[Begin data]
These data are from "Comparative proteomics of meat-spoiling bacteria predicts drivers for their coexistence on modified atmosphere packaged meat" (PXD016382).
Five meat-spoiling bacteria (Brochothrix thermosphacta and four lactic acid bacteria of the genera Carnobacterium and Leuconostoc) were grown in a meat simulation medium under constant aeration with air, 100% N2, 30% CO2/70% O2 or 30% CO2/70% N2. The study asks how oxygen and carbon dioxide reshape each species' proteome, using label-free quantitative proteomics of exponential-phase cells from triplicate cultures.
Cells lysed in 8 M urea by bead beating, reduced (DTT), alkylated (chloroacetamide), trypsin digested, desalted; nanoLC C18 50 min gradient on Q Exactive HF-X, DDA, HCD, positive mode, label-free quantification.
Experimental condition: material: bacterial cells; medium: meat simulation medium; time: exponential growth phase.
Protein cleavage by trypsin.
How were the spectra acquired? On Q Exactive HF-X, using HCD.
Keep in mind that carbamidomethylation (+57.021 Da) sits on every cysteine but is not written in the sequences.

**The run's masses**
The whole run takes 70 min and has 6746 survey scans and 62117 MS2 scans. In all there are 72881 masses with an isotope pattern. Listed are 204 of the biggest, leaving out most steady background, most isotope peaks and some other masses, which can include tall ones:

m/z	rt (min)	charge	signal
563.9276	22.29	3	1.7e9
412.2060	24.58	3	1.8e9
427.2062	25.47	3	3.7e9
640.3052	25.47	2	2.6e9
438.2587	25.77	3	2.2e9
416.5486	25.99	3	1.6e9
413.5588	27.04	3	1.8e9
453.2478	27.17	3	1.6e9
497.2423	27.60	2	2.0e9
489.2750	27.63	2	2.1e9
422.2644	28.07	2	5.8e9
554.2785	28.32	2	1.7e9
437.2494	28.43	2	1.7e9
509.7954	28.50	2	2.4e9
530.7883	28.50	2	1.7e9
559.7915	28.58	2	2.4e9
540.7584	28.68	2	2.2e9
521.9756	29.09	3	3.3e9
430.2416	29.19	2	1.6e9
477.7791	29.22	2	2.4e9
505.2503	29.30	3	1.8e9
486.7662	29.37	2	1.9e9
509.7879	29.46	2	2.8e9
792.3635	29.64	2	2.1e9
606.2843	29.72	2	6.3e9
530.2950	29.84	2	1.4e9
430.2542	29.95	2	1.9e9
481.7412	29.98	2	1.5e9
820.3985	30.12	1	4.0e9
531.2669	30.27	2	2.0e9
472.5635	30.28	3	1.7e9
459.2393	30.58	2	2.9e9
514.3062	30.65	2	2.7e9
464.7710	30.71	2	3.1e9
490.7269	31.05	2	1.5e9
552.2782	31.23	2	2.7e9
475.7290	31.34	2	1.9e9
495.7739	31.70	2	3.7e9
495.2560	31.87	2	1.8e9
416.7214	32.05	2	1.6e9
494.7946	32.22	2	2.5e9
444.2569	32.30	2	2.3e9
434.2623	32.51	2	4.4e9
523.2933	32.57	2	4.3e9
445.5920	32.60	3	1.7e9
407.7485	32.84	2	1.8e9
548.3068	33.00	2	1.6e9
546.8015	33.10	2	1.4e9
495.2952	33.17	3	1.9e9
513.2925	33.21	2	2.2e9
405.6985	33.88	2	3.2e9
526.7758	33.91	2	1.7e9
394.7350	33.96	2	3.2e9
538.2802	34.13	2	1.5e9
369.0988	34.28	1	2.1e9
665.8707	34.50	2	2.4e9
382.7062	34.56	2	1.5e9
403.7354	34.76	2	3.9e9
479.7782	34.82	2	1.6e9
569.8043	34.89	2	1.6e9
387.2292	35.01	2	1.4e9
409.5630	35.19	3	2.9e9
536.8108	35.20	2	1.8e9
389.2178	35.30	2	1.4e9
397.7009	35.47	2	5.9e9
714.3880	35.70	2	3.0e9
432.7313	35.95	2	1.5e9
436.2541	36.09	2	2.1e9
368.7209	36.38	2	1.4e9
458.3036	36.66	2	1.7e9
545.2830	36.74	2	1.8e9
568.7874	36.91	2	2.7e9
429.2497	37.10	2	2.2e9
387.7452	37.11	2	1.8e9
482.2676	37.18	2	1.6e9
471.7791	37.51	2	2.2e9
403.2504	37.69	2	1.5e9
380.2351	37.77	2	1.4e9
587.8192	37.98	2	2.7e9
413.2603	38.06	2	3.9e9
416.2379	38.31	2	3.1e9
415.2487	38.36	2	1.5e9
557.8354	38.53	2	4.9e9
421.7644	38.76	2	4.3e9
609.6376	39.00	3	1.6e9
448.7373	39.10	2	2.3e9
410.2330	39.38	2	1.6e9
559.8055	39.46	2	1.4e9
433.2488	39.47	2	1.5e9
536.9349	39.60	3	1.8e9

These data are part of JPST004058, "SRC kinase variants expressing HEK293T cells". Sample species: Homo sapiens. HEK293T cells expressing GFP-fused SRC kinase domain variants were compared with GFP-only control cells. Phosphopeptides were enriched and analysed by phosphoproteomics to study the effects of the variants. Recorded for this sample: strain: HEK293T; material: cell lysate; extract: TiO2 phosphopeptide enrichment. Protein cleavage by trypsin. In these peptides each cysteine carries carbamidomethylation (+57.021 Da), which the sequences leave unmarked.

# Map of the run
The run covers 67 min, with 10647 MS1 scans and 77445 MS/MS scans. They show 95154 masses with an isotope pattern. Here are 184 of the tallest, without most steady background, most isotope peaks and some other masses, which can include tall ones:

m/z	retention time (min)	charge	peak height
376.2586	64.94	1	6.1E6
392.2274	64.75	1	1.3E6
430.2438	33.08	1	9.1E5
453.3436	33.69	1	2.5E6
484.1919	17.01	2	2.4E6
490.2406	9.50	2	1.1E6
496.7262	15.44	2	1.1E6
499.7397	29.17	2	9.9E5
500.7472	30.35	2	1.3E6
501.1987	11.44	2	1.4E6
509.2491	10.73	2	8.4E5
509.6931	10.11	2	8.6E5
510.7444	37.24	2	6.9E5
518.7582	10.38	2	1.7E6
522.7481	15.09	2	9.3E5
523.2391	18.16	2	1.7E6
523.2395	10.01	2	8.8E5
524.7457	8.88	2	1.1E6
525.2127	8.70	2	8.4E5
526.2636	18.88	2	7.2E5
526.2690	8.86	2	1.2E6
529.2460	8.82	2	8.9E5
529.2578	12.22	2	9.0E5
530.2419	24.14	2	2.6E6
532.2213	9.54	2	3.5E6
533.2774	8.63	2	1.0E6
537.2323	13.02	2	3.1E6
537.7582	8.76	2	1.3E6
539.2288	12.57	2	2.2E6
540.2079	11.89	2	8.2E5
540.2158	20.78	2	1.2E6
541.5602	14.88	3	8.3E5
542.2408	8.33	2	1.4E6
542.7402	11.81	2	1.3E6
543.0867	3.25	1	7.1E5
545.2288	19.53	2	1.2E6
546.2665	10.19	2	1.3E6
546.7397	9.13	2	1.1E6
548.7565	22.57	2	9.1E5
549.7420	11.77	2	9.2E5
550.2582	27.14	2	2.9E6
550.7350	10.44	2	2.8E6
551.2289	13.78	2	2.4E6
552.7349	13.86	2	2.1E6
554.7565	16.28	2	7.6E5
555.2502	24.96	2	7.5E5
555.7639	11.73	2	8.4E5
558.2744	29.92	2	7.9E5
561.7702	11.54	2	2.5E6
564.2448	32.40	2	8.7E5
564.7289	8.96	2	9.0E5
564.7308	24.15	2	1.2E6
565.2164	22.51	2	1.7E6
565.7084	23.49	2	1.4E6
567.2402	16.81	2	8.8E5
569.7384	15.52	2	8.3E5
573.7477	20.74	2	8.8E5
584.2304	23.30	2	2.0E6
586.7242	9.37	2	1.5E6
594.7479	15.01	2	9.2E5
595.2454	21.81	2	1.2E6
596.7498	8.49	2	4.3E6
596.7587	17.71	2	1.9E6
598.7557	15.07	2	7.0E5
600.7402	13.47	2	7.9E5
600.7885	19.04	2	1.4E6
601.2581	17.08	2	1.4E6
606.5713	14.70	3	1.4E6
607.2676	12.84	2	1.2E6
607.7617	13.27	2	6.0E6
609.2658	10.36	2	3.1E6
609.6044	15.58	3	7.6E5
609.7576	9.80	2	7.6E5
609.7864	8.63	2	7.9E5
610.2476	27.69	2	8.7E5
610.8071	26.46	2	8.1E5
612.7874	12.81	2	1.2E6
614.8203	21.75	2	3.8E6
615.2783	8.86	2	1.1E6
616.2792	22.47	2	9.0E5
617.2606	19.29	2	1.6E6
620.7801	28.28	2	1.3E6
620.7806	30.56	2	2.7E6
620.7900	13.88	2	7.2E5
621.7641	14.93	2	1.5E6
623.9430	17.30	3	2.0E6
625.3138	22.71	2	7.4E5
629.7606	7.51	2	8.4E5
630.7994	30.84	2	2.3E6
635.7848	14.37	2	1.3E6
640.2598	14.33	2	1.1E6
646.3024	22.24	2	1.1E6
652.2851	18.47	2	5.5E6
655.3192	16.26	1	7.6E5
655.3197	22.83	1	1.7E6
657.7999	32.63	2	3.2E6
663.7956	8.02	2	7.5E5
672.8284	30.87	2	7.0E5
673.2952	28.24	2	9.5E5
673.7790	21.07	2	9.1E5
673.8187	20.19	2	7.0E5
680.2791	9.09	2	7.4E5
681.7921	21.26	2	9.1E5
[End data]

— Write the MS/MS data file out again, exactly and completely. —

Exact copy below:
These data are from "Comparative proteomics of meat-spoiling bacteria predicts drivers for their coexistence on modified atmosphere packaged meat" (PXD016382).
Five meat-spoiling bacteria (Brochothrix thermosphacta and four lactic acid bacteria of the genera Carnobacterium and Leuconostoc) were grown in a meat simulation medium under constant aeration with air, 100% N2, 30% CO2/70% O2 or 30% CO2/70% N2. The study asks how oxygen and carbon dioxide reshape each species' proteome, using label-free quantitative proteomics of exponential-phase cells from triplicate cultures.
Cells lysed in 8 M urea by bead beating, reduced (DTT), alkylated (chloroacetamide), trypsin digested, desalted; nanoLC C18 50 min gradient on Q Exactive HF-X, DDA, HCD, positive mode, label-free quantification.
Experimental condition: material: bacterial cells; medium: meat simulation medium; time: exponential growth phase.
Protein cleavage by trypsin.
How were the spectra acquired? On Q Exactive HF-X, using HCD.
Keep in mind that carbamidomethylation (+57.021 Da) sits on every cysteine but is not written in the sequences.

**The run's masses**
The whole run takes 70 min and has 6746 survey scans and 62117 MS2 scans. In all there are 72881 masses with an isotope pattern. Listed are 204 of the biggest, leaving out most steady background, most isotope peaks and some other masses, which can include tall ones:

m/z	rt (min)	charge	signal
563.9276	22.29	3	1.7e9
412.2060	24.58	3	1.8e9
427.2062	25.47	3	3.7e9
640.3052	25.47	2	2.6e9
438.2587	25.77	3	2.2e9
416.5486	25.99	3	1.6e9
413.5588	27.04	3	1.8e9
453.2478	27.17	3	1.6e9
497.2423	27.60	2	2.0e9
489.2750	27.63	2	2.1e9
422.2644	28.07	2	5.8e9
554.2785	28.32	2	1.7e9
437.2494	28.43	2	1.7e9
509.7954	28.50	2	2.4e9
530.7883	28.50	2	1.7e9
559.7915	28.58	2	2.4e9
540.7584	28.68	2	2.2e9
521.9756	29.09	3	3.3e9
430.2416	29.19	2	1.6e9
477.7791	29.22	2	2.4e9
505.2503	29.30	3	1.8e9
486.7662	29.37	2	1.9e9
509.7879	29.46	2	2.8e9
792.3635	29.64	2	2.1e9
606.2843	29.72	2	6.3e9
530.2950	29.84	2	1.4e9
430.2542	29.95	2	1.9e9
481.7412	29.98	2	1.5e9
820.3985	30.12	1	4.0e9
531.2669	30.27	2	2.0e9
472.5635	30.28	3	1.7e9
459.2393	30.58	2	2.9e9
514.3062	30.65	2	2.7e9
464.7710	30.71	2	3.1e9
490.7269	31.05	2	1.5e9
552.2782	31.23	2	2.7e9
475.7290	31.34	2	1.9e9
495.7739	31.70	2	3.7e9
495.2560	31.87	2	1.8e9
416.7214	32.05	2	1.6e9
494.7946	32.22	2	2.5e9
444.2569	32.30	2	2.3e9
434.2623	32.51	2	4.4e9
523.2933	32.57	2	4.3e9
445.5920	32.60	3	1.7e9
407.7485	32.84	2	1.8e9
548.3068	33.00	2	1.6e9
546.8015	33.10	2	1.4e9
495.2952	33.17	3	1.9e9
513.2925	33.21	2	2.2e9
405.6985	33.88	2	3.2e9
526.7758	33.91	2	1.7e9
394.7350	33.96	2	3.2e9
538.2802	34.13	2	1.5e9
369.0988	34.28	1	2.1e9
665.8707	34.50	2	2.4e9
382.7062	34.56	2	1.5e9
403.7354	34.76	2	3.9e9
479.7782	34.82	2	1.6e9
569.8043	34.89	2	1.6e9
387.2292	35.01	2	1.4e9
409.5630	35.19	3	2.9e9
536.8108	35.20	2	1.8e9
389.2178	35.30	2	1.4e9
397.7009	35.47	2	5.9e9
714.3880	35.70	2	3.0e9
432.7313	35.95	2	1.5e9
436.2541	36.09	2	2.1e9
368.7209	36.38	2	1.4e9
458.3036	36.66	2	1.7e9
545.2830	36.74	2	1.8e9
568.7874	36.91	2	2.7e9
429.2497	37.10	2	2.2e9
387.7452	37.11	2	1.8e9
482.2676	37.18	2	1.6e9
471.7791	37.51	2	2.2e9
403.2504	37.69	2	1.5e9
380.2351	37.77	2	1.4e9
587.8192	37.98	2	2.7e9
413.2603	38.06	2	3.9e9
416.2379	38.31	2	3.1e9
415.2487	38.36	2	1.5e9
557.8354	38.53	2	4.9e9
421.7644	38.76	2	4.3e9
609.6376	39.00	3	1.6e9
448.7373	39.10	2	2.3e9
410.2330	39.38	2	1.6e9
559.8055	39.46	2	1.4e9
433.2488	39.47	2	1.5e9
536.9349	39.60	3	1.8e9

These data are part of JPST004058, "SRC kinase variants expressing HEK293T cells". Sample species: Homo sapiens. HEK293T cells expressing GFP-fused SRC kinase domain variants were compared with GFP-only control cells. Phosphopeptides were enriched and analysed by phosphoproteomics to study the effects of the variants. Recorded for this sample: strain: HEK293T; material: cell lysate; extract: TiO2 phosphopeptide enrichment. Protein cleavage by trypsin. In these peptides each cysteine carries carbamidomethylation (+57.021 Da), which the sequences leave unmarked.

# Map of the run
The run covers 67 min, with 10647 MS1 scans and 77445 MS/MS scans. They show 95154 masses with an isotope pattern. Here are 184 of the tallest, without most steady background, most isotope peaks and some other masses, which can include tall ones:

m/z	retention time (min)	charge	peak height
376.2586	64.94	1	6.1E6
392.2274	64.75	1	1.3E6
430.2438	33.08	1	9.1E5
453.3436	33.69	1	2.5E6
484.1919	17.01	2	2.4E6
490.2406	9.50	2	1.1E6
496.7262	15.44	2	1.1E6
499.7397	29.17	2	9.9E5
500.7472	30.35	2	1.3E6
501.1987	11.44	2	1.4E6
509.2491	10.73	2	8.4E5
509.6931	10.11	2	8.6E5
510.7444	37.24	2	6.9E5
518.7582	10.38	2	1.7E6
522.7481	15.09	2	9.3E5
523.2391	18.16	2	1.7E6
523.2395	10.01	2	8.8E5
524.7457	8.88	2	1.1E6
525.2127	8.70	2	8.4E5
526.2636	18.88	2	7.2E5
526.2690	8.86	2	1.2E6
529.2460	8.82	2	8.9E5
529.2578	12.22	2	9.0E5
530.2419	24.14	2	2.6E6
532.2213	9.54	2	3.5E6
533.2774	8.63	2	1.0E6
537.2323	13.02	2	3.1E6
537.7582	8.76	2	1.3E6
539.2288	12.57	2	2.2E6
540.2079	11.89	2	8.2E5
540.2158	20.78	2	1.2E6
541.5602	14.88	3	8.3E5
542.2408	8.33	2	1.4E6
542.7402	11.81	2	1.3E6
543.0867	3.25	1	7.1E5
545.2288	19.53	2	1.2E6
546.2665	10.19	2	1.3E6
546.7397	9.13	2	1.1E6
548.7565	22.57	2	9.1E5
549.7420	11.77	2	9.2E5
550.2582	27.14	2	2.9E6
550.7350	10.44	2	2.8E6
551.2289	13.78	2	2.4E6
552.7349	13.86	2	2.1E6
554.7565	16.28	2	7.6E5
555.2502	24.96	2	7.5E5
555.7639	11.73	2	8.4E5
558.2744	29.92	2	7.9E5
561.7702	11.54	2	2.5E6
564.2448	32.40	2	8.7E5
564.7289	8.96	2	9.0E5
564.7308	24.15	2	1.2E6
565.2164	22.51	2	1.7E6
565.7084	23.49	2	1.4E6
567.2402	16.81	2	8.8E5
569.7384	15.52	2	8.3E5
573.7477	20.74	2	8.8E5
584.2304	23.30	2	2.0E6
586.7242	9.37	2	1.5E6
594.7479	15.01	2	9.2E5
595.2454	21.81	2	1.2E6
596.7498	8.49	2	4.3E6
596.7587	17.71	2	1.9E6
598.7557	15.07	2	7.0E5
600.7402	13.47	2	7.9E5
600.7885	19.04	2	1.4E6
601.2581	17.08	2	1.4E6
606.5713	14.70	3	1.4E6
607.2676	12.84	2	1.2E6
607.7617	13.27	2	6.0E6
609.2658	10.36	2	3.1E6
609.6044	15.58	3	7.6E5
609.7576	9.80	2	7.6E5
609.7864	8.63	2	7.9E5
610.2476	27.69	2	8.7E5
610.8071	26.46	2	8.1E5
612.7874	12.81	2	1.2E6
614.8203	21.75	2	3.8E6
615.2783	8.86	2	1.1E6
616.2792	22.47	2	9.0E5
617.2606	19.29	2	1.6E6
620.7801	28.28	2	1.3E6
620.7806	30.56	2	2.7E6
620.7900	13.88	2	7.2E5
621.7641	14.93	2	1.5E6
623.9430	17.30	3	2.0E6
625.3138	22.71	2	7.4E5
629.7606	7.51	2	8.4E5
630.7994	30.84	2	2.3E6
635.7848	14.37	2	1.3E6
640.2598	14.33	2	1.1E6
646.3024	22.24	2	1.1E6
652.2851	18.47	2	5.5E6
655.3192	16.26	1	7.6E5
655.3197	22.83	1	1.7E6
657.7999	32.63	2	3.2E6
663.7956	8.02	2	7.5E5
672.8284	30.87	2	7.0E5
673.2952	28.24	2	9.5E5
673.7790	21.07	2	9.1E5
673.8187	20.19	2	7.0E5
680.2791	9.09	2	7.4E5
681.7921	21.26	2	9.1E5